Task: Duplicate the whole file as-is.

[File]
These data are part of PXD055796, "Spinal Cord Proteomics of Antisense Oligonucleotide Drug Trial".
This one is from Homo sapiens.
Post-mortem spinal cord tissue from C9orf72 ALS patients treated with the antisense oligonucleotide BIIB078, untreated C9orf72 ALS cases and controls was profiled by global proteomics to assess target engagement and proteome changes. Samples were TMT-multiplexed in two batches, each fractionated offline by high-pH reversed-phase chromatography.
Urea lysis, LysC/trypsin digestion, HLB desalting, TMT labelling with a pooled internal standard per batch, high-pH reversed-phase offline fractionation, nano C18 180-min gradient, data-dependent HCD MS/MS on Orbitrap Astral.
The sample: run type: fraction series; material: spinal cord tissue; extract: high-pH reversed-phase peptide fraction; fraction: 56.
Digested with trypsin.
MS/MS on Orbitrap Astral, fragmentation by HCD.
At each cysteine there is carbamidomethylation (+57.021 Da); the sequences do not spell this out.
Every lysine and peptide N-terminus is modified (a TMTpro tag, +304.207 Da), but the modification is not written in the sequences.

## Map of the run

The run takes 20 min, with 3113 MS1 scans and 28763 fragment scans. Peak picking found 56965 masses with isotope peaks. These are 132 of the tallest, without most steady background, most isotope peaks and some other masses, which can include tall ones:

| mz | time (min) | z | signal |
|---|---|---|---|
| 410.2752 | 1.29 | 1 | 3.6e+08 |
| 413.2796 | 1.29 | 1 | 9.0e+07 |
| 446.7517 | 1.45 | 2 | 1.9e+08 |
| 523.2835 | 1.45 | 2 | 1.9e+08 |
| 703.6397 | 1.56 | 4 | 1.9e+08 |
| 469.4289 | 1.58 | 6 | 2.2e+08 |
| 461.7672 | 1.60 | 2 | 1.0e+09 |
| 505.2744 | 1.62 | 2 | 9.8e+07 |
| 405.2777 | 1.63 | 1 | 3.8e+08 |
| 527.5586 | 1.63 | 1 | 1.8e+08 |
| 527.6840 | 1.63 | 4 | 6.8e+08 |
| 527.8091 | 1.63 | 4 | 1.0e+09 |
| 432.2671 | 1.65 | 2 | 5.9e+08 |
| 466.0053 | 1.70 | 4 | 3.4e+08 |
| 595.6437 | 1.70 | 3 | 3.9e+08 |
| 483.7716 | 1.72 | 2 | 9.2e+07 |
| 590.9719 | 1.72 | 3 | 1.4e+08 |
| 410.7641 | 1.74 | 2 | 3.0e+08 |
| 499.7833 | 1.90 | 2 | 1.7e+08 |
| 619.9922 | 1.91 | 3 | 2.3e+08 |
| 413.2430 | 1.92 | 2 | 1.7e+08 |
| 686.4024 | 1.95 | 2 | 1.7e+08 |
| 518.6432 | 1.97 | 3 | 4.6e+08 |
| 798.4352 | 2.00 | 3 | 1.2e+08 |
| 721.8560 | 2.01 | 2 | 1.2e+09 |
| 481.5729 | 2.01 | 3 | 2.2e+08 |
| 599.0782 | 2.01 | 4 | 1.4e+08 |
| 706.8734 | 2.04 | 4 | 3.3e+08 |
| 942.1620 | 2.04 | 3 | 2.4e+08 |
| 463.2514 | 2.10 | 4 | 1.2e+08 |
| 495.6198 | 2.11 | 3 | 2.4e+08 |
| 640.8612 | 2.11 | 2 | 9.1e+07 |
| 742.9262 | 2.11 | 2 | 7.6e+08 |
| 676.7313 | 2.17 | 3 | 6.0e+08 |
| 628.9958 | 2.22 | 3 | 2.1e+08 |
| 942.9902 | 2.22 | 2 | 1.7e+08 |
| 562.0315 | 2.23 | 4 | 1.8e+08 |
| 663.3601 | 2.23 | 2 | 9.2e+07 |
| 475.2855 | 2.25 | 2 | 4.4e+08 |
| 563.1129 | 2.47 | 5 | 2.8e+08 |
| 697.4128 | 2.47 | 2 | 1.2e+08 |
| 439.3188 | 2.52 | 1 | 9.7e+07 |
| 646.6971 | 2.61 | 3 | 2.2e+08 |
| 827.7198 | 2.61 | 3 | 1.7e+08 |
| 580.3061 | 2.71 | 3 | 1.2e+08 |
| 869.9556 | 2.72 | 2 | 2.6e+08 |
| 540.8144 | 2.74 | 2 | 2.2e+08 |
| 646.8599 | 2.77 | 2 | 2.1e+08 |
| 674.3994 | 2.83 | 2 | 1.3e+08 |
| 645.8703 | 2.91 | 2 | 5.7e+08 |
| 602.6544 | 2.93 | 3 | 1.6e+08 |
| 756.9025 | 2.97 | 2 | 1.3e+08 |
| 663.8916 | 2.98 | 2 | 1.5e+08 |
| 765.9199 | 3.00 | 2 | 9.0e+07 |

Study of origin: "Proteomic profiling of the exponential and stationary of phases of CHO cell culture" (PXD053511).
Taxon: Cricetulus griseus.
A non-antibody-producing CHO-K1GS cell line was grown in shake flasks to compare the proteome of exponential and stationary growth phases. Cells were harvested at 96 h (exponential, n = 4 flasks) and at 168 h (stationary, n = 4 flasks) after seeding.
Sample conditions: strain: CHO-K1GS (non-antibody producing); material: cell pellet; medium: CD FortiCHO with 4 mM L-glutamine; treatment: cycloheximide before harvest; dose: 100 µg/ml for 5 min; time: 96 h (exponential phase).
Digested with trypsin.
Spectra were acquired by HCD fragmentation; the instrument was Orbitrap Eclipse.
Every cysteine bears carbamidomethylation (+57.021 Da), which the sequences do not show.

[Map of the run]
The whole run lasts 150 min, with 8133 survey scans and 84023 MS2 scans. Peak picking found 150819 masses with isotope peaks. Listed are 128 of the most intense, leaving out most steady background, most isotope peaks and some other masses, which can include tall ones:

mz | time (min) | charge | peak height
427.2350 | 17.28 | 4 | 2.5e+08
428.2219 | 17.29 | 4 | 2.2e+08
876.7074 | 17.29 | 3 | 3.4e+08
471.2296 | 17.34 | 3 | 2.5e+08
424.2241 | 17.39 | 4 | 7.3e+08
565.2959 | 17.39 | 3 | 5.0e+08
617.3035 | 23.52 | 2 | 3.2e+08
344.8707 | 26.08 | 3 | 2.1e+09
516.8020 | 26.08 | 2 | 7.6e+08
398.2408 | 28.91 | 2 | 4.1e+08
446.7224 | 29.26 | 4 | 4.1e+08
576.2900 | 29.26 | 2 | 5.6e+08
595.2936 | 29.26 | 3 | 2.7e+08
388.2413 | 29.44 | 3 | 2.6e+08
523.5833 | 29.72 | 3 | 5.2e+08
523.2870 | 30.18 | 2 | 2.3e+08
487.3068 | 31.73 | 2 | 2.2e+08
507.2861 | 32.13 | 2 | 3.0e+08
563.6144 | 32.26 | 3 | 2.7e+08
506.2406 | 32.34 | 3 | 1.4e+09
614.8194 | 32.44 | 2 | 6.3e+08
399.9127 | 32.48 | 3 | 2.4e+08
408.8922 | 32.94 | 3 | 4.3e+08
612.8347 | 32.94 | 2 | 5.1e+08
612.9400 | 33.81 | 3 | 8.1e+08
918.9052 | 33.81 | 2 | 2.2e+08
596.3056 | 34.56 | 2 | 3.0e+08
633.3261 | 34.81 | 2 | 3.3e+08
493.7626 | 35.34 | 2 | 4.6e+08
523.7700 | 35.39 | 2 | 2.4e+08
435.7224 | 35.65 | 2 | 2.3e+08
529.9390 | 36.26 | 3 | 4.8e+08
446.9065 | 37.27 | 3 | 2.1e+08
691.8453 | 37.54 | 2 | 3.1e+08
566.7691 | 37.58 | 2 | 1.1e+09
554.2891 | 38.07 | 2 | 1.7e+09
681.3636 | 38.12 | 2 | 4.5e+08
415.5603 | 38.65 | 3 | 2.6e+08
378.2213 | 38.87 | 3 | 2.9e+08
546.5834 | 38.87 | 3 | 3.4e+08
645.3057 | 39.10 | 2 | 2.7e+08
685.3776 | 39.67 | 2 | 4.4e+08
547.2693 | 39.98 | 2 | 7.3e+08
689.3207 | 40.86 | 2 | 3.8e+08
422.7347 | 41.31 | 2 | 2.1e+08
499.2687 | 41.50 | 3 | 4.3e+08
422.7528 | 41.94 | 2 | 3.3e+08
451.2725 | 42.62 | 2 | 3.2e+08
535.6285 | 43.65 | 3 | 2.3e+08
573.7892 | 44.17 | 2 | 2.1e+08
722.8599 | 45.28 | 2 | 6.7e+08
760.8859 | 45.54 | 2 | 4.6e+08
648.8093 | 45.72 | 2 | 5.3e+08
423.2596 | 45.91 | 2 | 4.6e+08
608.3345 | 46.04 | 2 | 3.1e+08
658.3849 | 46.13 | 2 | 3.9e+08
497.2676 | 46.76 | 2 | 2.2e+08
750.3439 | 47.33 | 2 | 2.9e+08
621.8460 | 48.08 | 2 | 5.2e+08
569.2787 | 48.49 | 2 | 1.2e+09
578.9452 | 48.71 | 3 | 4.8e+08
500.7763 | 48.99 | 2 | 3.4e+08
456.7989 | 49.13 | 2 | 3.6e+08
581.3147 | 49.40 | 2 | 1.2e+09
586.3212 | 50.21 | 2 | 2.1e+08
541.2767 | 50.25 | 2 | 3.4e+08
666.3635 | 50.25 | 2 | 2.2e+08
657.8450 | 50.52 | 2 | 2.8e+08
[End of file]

These data are part of PXD055796, "Spinal Cord Proteomics of Antisense Oligonucleotide Drug Trial".
This one is from Homo sapiens.
Post-mortem spinal cord tissue from C9orf72 ALS patients treated with the antisense oligonucleotide BIIB078, untreated C9orf72 ALS cases and controls was profiled by global proteomics to assess target engagement and proteome changes. Samples were TMT-multiplexed in two batches, each fractionated offline by high-pH reversed-phase chromatography.
Urea lysis, LysC/trypsin digestion, HLB desalting, TMT labelling with a pooled internal standard per batch, high-pH reversed-phase offline fractionation, nano C18 180-min gradient, data-dependent HCD MS/MS on Orbitrap Astral.
The sample: run type: fraction series; material: spinal cord tissue; extract: high-pH reversed-phase peptide fraction; fraction: 56.
Digested with trypsin.
MS/MS on Orbitrap Astral, fragmentation by HCD.
At each cysteine there is carbamidomethylation (+57.021 Da); the sequences do not spell this out.
Every lysine and peptide N-terminus is modified (a TMTpro tag, +304.207 Da), but the modification is not written in the sequences.

## Map of the run

The run takes 20 min, with 3113 MS1 scans and 28763 fragment scans. Peak picking found 56965 masses with isotope peaks. These are 132 of the tallest, without most steady background, most isotope peaks and some other masses, which can include tall ones:

| mz | time (min) | z | signal |
|---|---|---|---|
| 410.2752 | 1.29 | 1 | 3.6e+08 |
| 413.2796 | 1.29 | 1 | 9.0e+07 |
| 446.7517 | 1.45 | 2 | 1.9e+08 |
| 523.2835 | 1.45 | 2 | 1.9e+08 |
| 703.6397 | 1.56 | 4 | 1.9e+08 |
| 469.4289 | 1.58 | 6 | 2.2e+08 |
| 461.7672 | 1.60 | 2 | 1.0e+09 |
| 505.2744 | 1.62 | 2 | 9.8e+07 |
| 405.2777 | 1.63 | 1 | 3.8e+08 |
| 527.5586 | 1.63 | 1 | 1.8e+08 |
| 527.6840 | 1.63 | 4 | 6.8e+08 |
| 527.8091 | 1.63 | 4 | 1.0e+09 |
| 432.2671 | 1.65 | 2 | 5.9e+08 |
| 466.0053 | 1.70 | 4 | 3.4e+08 |
| 595.6437 | 1.70 | 3 | 3.9e+08 |
| 483.7716 | 1.72 | 2 | 9.2e+07 |
| 590.9719 | 1.72 | 3 | 1.4e+08 |
| 410.7641 | 1.74 | 2 | 3.0e+08 |
| 499.7833 | 1.90 | 2 | 1.7e+08 |
| 619.9922 | 1.91 | 3 | 2.3e+08 |
| 413.2430 | 1.92 | 2 | 1.7e+08 |
| 686.4024 | 1.95 | 2 | 1.7e+08 |
| 518.6432 | 1.97 | 3 | 4.6e+08 |
| 798.4352 | 2.00 | 3 | 1.2e+08 |
| 721.8560 | 2.01 | 2 | 1.2e+09 |
| 481.5729 | 2.01 | 3 | 2.2e+08 |
| 599.0782 | 2.01 | 4 | 1.4e+08 |
| 706.8734 | 2.04 | 4 | 3.3e+08 |
| 942.1620 | 2.04 | 3 | 2.4e+08 |
| 463.2514 | 2.10 | 4 | 1.2e+08 |
| 495.6198 | 2.11 | 3 | 2.4e+08 |
| 640.8612 | 2.11 | 2 | 9.1e+07 |
| 742.9262 | 2.11 | 2 | 7.6e+08 |
| 676.7313 | 2.17 | 3 | 6.0e+08 |
| 628.9958 | 2.22 | 3 | 2.1e+08 |
| 942.9902 | 2.22 | 2 | 1.7e+08 |
| 562.0315 | 2.23 | 4 | 1.8e+08 |
| 663.3601 | 2.23 | 2 | 9.2e+07 |
| 475.2855 | 2.25 | 2 | 4.4e+08 |
| 563.1129 | 2.47 | 5 | 2.8e+08 |
| 697.4128 | 2.47 | 2 | 1.2e+08 |
| 439.3188 | 2.52 | 1 | 9.7e+07 |
| 646.6971 | 2.61 | 3 | 2.2e+08 |
| 827.7198 | 2.61 | 3 | 1.7e+08 |
| 580.3061 | 2.71 | 3 | 1.2e+08 |
| 869.9556 | 2.72 | 2 | 2.6e+08 |
| 540.8144 | 2.74 | 2 | 2.2e+08 |
| 646.8599 | 2.77 | 2 | 2.1e+08 |
| 674.3994 | 2.83 | 2 | 1.3e+08 |
| 645.8703 | 2.91 | 2 | 5.7e+08 |
| 602.6544 | 2.93 | 3 | 1.6e+08 |
| 756.9025 | 2.97 | 2 | 1.3e+08 |
| 663.8916 | 2.98 | 2 | 1.5e+08 |
| 765.9199 | 3.00 | 2 | 9.0e+07 |

Study of origin: "Proteomic profiling of the exponential and stationary of phases of CHO cell culture" (PXD053511).
Taxon: Cricetulus griseus.
A non-antibody-producing CHO-K1GS cell line was grown in shake flasks to compare the proteome of exponential and stationary growth phases. Cells were harvested at 96 h (exponential, n = 4 flasks) and at 168 h (stationary, n = 4 flasks) after seeding.
Sample conditions: strain: CHO-K1GS (non-antibody producing); material: cell pellet; medium: CD FortiCHO with 4 mM L-glutamine; treatment: cycloheximide before harvest; dose: 100 µg/ml for 5 min; time: 96 h (exponential phase).
Digested with trypsin.
Spectra were acquired by HCD fragmentation; the instrument was Orbitrap Eclipse.
Every cysteine bears carbamidomethylation (+57.021 Da), which the sequences do not show.

[Map of the run]
The whole run lasts 150 min, with 8133 survey scans and 84023 MS2 scans. Peak picking found 150819 masses with isotope peaks. Listed are 128 of the most intense, leaving out most steady background, most isotope peaks and some other masses, which can include tall ones:

mz | time (min) | charge | peak height
427.2350 | 17.28 | 4 | 2.5e+08
428.2219 | 17.29 | 4 | 2.2e+08
876.7074 | 17.29 | 3 | 3.4e+08
471.2296 | 17.34 | 3 | 2.5e+08
424.2241 | 17.39 | 4 | 7.3e+08
565.2959 | 17.39 | 3 | 5.0e+08
617.3035 | 23.52 | 2 | 3.2e+08
344.8707 | 26.08 | 3 | 2.1e+09
516.8020 | 26.08 | 2 | 7.6e+08
398.2408 | 28.91 | 2 | 4.1e+08
446.7224 | 29.26 | 4 | 4.1e+08
576.2900 | 29.26 | 2 | 5.6e+08
595.2936 | 29.26 | 3 | 2.7e+08
388.2413 | 29.44 | 3 | 2.6e+08
523.5833 | 29.72 | 3 | 5.2e+08
523.2870 | 30.18 | 2 | 2.3e+08
487.3068 | 31.73 | 2 | 2.2e+08
507.2861 | 32.13 | 2 | 3.0e+08
563.6144 | 32.26 | 3 | 2.7e+08
506.2406 | 32.34 | 3 | 1.4e+09
614.8194 | 32.44 | 2 | 6.3e+08
399.9127 | 32.48 | 3 | 2.4e+08
408.8922 | 32.94 | 3 | 4.3e+08
612.8347 | 32.94 | 2 | 5.1e+08
612.9400 | 33.81 | 3 | 8.1e+08
918.9052 | 33.81 | 2 | 2.2e+08
596.3056 | 34.56 | 2 | 3.0e+08
633.3261 | 34.81 | 2 | 3.3e+08
493.7626 | 35.34 | 2 | 4.6e+08
523.7700 | 35.39 | 2 | 2.4e+08
435.7224 | 35.65 | 2 | 2.3e+08
529.9390 | 36.26 | 3 | 4.8e+08
446.9065 | 37.27 | 3 | 2.1e+08
691.8453 | 37.54 | 2 | 3.1e+08
566.7691 | 37.58 | 2 | 1.1e+09
554.2891 | 38.07 | 2 | 1.7e+09
681.3636 | 38.12 | 2 | 4.5e+08
415.5603 | 38.65 | 3 | 2.6e+08
378.2213 | 38.87 | 3 | 2.9e+08
546.5834 | 38.87 | 3 | 3.4e+08
645.3057 | 39.10 | 2 | 2.7e+08
685.3776 | 39.67 | 2 | 4.4e+08
547.2693 | 39.98 | 2 | 7.3e+08
689.3207 | 40.86 | 2 | 3.8e+08
422.7347 | 41.31 | 2 | 2.1e+08
499.2687 | 41.50 | 3 | 4.3e+08
422.7528 | 41.94 | 2 | 3.3e+08
451.2725 | 42.62 | 2 | 3.2e+08
535.6285 | 43.65 | 3 | 2.3e+08
573.7892 | 44.17 | 2 | 2.1e+08
722.8599 | 45.28 | 2 | 6.7e+08
760.8859 | 45.54 | 2 | 4.6e+08
648.8093 | 45.72 | 2 | 5.3e+08
423.2596 | 45.91 | 2 | 4.6e+08
608.3345 | 46.04 | 2 | 3.1e+08
658.3849 | 46.13 | 2 | 3.9e+08
497.2676 | 46.76 | 2 | 2.2e+08
750.3439 | 47.33 | 2 | 2.9e+08
621.8460 | 48.08 | 2 | 5.2e+08
569.2787 | 48.49 | 2 | 1.2e+09
578.9452 | 48.71 | 3 | 4.8e+08
500.7763 | 48.99 | 2 | 3.4e+08
456.7989 | 49.13 | 2 | 3.6e+08
581.3147 | 49.40 | 2 | 1.2e+09
586.3212 | 50.21 | 2 | 2.1e+08
541.2767 | 50.25 | 2 | 3.4e+08
666.3635 | 50.25 | 2 | 2.2e+08
657.8450 | 50.52 | 2 | 2.8e+08